This issue remains a controversial one in many
churches and denominations. It stems from two scripture passages written by
the Apostle Paul, which are frequently interpreted differently. In the
first, Paul writes, "Let your women keep silent in the churches, for they
are not permitted to speak; but they are to be submissive, as the law also
says. And if they want to learn something, let them ask their own husbands
at home; for it is shameful for women to speak in church" (1 Cor. 14:34-35).
Some churches interpret this to mean that Paul forbade women to speak
publicly or preach in the church. However, others contend that he used the
Greek verb that described "talk or chatter," and was only discouraging
conversational interruptions in the assembly. The tradition of the early
church (synagogue) was that the men and women sat on opposite sides, divided
by a waist-high partition. There's speculation that during the teaching,
there was disruptive chatting between the women or perhaps they asked
questions of their husbands across the partition.
The other passage written to Timothy is even more
controversial. Paul wrote, "I do not permit a woman to teach or to have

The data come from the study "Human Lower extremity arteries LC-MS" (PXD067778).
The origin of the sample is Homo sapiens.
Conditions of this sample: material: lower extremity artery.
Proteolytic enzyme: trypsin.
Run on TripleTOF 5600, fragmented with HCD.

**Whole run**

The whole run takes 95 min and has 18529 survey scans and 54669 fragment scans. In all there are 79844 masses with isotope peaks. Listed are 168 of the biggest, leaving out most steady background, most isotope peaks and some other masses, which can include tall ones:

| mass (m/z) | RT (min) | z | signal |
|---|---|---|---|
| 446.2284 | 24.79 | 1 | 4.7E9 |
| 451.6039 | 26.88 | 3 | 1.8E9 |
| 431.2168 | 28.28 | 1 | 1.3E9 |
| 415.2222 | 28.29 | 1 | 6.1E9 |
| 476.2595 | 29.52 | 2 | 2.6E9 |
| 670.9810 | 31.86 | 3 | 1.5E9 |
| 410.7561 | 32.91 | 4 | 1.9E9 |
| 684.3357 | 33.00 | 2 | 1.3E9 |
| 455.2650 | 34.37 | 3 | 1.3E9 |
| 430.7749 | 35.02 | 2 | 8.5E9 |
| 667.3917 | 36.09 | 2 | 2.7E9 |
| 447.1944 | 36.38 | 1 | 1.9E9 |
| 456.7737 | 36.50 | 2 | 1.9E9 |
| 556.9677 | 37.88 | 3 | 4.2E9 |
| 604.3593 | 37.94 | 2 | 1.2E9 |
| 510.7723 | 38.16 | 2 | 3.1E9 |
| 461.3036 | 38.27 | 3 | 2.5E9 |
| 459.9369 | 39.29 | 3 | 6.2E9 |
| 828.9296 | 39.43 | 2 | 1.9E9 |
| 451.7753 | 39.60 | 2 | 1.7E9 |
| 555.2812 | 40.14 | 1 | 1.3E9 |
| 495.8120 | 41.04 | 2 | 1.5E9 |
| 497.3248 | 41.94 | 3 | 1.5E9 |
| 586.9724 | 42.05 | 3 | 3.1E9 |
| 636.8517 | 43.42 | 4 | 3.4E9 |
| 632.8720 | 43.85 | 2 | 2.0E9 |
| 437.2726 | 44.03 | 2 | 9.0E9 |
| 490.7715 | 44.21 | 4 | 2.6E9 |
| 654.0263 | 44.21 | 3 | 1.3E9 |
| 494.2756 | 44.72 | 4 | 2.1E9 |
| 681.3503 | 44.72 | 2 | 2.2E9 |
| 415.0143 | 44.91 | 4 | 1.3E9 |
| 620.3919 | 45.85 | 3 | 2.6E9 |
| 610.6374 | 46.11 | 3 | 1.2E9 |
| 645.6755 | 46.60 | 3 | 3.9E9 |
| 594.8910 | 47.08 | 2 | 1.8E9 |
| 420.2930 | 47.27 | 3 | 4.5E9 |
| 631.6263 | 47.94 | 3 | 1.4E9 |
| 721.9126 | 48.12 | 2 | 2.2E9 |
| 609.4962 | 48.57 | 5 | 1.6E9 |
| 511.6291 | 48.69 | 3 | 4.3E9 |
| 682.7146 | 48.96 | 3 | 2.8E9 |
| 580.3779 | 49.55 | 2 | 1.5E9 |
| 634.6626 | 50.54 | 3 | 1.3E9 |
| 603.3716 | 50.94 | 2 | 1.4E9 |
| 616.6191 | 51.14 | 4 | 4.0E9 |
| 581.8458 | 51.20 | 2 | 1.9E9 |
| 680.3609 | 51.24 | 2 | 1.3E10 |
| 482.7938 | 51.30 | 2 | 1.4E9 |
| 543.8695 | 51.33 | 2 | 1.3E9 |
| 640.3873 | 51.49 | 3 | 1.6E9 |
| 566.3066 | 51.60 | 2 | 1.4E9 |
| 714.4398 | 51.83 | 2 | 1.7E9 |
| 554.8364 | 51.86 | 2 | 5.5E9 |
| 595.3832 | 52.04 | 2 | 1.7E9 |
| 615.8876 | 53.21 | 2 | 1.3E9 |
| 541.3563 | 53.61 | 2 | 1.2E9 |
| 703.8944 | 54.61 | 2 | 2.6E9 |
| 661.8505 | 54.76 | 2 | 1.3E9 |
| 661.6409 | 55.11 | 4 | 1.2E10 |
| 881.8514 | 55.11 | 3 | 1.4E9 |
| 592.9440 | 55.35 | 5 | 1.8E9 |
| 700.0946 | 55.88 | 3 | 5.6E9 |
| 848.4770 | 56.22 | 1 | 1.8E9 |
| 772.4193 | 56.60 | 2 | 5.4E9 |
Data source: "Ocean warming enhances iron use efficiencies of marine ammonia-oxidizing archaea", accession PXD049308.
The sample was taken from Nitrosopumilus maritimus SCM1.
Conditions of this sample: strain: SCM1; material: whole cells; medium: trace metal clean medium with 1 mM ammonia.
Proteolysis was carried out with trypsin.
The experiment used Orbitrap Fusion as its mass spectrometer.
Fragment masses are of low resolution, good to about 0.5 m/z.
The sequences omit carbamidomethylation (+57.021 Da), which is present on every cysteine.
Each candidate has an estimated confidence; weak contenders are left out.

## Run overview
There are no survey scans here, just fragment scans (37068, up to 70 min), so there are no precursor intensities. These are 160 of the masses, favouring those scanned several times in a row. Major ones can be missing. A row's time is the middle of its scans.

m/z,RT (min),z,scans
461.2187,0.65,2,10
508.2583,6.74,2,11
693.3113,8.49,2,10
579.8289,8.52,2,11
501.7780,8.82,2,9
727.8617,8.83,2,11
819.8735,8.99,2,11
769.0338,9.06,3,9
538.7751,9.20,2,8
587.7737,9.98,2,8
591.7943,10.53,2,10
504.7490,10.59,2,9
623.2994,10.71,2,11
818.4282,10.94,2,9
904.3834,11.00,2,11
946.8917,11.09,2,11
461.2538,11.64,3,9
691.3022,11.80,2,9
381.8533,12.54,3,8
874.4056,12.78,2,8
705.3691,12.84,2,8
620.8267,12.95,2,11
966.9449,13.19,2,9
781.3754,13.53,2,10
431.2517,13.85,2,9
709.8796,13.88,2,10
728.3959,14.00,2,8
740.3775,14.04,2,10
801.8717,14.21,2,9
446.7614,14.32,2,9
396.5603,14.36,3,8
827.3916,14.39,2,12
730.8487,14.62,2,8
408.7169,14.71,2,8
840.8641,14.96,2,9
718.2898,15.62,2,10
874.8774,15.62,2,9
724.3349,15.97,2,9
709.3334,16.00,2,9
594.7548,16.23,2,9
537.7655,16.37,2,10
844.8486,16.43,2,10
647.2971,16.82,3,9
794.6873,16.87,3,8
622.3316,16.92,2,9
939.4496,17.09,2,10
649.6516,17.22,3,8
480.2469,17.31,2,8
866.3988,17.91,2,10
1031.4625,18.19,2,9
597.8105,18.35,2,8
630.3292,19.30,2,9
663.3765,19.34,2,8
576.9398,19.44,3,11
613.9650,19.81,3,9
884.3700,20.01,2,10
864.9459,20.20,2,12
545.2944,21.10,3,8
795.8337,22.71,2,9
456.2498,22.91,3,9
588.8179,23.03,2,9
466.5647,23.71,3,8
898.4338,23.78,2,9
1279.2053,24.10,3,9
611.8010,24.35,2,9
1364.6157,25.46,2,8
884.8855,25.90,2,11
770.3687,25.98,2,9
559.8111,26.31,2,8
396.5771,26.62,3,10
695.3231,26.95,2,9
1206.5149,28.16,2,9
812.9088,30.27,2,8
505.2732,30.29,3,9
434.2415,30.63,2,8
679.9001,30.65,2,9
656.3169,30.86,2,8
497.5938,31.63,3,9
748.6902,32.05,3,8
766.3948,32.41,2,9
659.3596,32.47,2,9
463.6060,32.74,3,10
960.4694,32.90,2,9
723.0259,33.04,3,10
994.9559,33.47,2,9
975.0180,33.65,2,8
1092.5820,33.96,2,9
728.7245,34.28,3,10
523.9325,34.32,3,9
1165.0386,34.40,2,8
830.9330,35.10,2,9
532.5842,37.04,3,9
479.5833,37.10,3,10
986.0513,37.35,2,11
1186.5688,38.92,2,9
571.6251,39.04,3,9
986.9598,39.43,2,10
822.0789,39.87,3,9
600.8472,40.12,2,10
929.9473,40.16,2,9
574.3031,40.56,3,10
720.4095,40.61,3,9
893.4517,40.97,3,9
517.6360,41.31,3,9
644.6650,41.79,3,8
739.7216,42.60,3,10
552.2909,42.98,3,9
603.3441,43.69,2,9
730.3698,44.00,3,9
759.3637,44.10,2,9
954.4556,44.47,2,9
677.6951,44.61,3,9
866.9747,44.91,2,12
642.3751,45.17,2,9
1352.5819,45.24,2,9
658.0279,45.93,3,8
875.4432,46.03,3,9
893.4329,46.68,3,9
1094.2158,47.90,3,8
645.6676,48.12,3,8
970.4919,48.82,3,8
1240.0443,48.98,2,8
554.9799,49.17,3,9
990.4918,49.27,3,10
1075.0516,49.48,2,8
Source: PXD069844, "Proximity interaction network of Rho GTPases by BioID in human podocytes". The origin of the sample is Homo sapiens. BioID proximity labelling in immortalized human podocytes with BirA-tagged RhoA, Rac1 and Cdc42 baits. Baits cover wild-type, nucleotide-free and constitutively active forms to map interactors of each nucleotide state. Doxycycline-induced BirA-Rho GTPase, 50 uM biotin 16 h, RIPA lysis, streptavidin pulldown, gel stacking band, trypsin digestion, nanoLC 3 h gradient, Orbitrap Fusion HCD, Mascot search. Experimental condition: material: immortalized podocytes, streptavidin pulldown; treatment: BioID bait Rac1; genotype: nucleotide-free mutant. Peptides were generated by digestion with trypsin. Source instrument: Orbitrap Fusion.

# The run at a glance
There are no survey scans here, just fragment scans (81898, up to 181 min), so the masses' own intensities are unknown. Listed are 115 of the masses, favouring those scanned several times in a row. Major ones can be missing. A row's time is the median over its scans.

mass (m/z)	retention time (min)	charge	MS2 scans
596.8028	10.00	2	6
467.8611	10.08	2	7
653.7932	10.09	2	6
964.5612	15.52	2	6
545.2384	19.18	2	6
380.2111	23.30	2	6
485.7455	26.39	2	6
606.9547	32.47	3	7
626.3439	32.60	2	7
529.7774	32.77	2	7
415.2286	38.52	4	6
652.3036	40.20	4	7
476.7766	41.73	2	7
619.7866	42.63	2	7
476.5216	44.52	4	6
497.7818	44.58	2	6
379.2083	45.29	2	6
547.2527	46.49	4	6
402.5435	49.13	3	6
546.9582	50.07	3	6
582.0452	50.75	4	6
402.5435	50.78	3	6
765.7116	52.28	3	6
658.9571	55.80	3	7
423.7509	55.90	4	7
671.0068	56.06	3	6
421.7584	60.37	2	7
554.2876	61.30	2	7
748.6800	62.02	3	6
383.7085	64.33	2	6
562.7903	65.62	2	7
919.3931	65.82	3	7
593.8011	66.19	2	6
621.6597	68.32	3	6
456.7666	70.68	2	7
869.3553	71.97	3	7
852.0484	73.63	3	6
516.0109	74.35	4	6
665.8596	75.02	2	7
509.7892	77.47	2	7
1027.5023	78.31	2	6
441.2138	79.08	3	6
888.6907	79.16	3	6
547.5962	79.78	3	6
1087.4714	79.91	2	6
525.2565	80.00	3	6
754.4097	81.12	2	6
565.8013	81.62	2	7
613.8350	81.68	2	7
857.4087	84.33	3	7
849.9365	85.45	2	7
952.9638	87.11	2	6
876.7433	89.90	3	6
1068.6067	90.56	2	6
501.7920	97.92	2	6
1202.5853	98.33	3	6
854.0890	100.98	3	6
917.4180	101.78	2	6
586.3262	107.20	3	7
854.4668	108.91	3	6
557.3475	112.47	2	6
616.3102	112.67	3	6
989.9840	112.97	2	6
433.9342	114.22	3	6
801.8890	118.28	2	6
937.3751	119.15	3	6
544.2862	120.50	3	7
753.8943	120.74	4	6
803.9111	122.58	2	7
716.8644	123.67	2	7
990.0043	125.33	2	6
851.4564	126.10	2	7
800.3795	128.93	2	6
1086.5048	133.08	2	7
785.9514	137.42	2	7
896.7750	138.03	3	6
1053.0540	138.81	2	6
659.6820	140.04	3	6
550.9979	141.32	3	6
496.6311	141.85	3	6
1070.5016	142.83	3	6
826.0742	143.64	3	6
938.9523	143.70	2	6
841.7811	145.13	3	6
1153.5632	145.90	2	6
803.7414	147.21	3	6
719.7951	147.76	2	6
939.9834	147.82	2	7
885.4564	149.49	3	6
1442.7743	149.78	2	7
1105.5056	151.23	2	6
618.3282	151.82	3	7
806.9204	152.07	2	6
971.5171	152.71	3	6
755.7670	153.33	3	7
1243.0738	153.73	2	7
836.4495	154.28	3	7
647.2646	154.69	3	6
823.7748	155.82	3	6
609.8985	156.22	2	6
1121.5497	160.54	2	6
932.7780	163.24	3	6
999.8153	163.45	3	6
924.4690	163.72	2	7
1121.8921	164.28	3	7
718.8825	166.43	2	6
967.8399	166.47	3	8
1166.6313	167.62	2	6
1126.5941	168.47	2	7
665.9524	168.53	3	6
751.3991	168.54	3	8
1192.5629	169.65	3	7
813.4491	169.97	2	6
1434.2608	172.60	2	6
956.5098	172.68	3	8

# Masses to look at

authority over a man, but to be in silence [submission]" (1 Tim. 2:12). This
is seen by some as an indisputable restriction against women holding church
positions of teaching or authority, but others believe that Paul was
speaking to a wife's domestic submission to the authority of her husband.
Whatever Paul meant, it apparently was not intended to be a sexist bias
against women, as he explained elsewhere that gender held no distinction to
those in Christ. "...there is neither male nor female; for you are all one
in Christ Jesus" (Gal. 3:28).
What is clear is that the broad context of the New
Testament shows that women did have a significant role in the early church.
Besides continuing with the Apostles in prayer, there were women, such as
Phebe, whom Paul described as a deaconess (Greek, DIAKONOS), a term which
referred to an office of ministry (Rom. 16:1). And there were other women,
such as Philip's four daughters, who prophesied, proclaiming public messages
from God (Acts 21:8-9).
Throughout church history, women have played a vital role in its success. Many a pioneer church, while in short supply of men, has relied upon the faithfulness of women to carry the load of prayer, ministry and other responsibilities. Today, women continue to play a great part in the success of church ministries. Many churches authorize women to teach, preach or even pastor churches, but there are others which still restrict their participation to non authoritarian positions.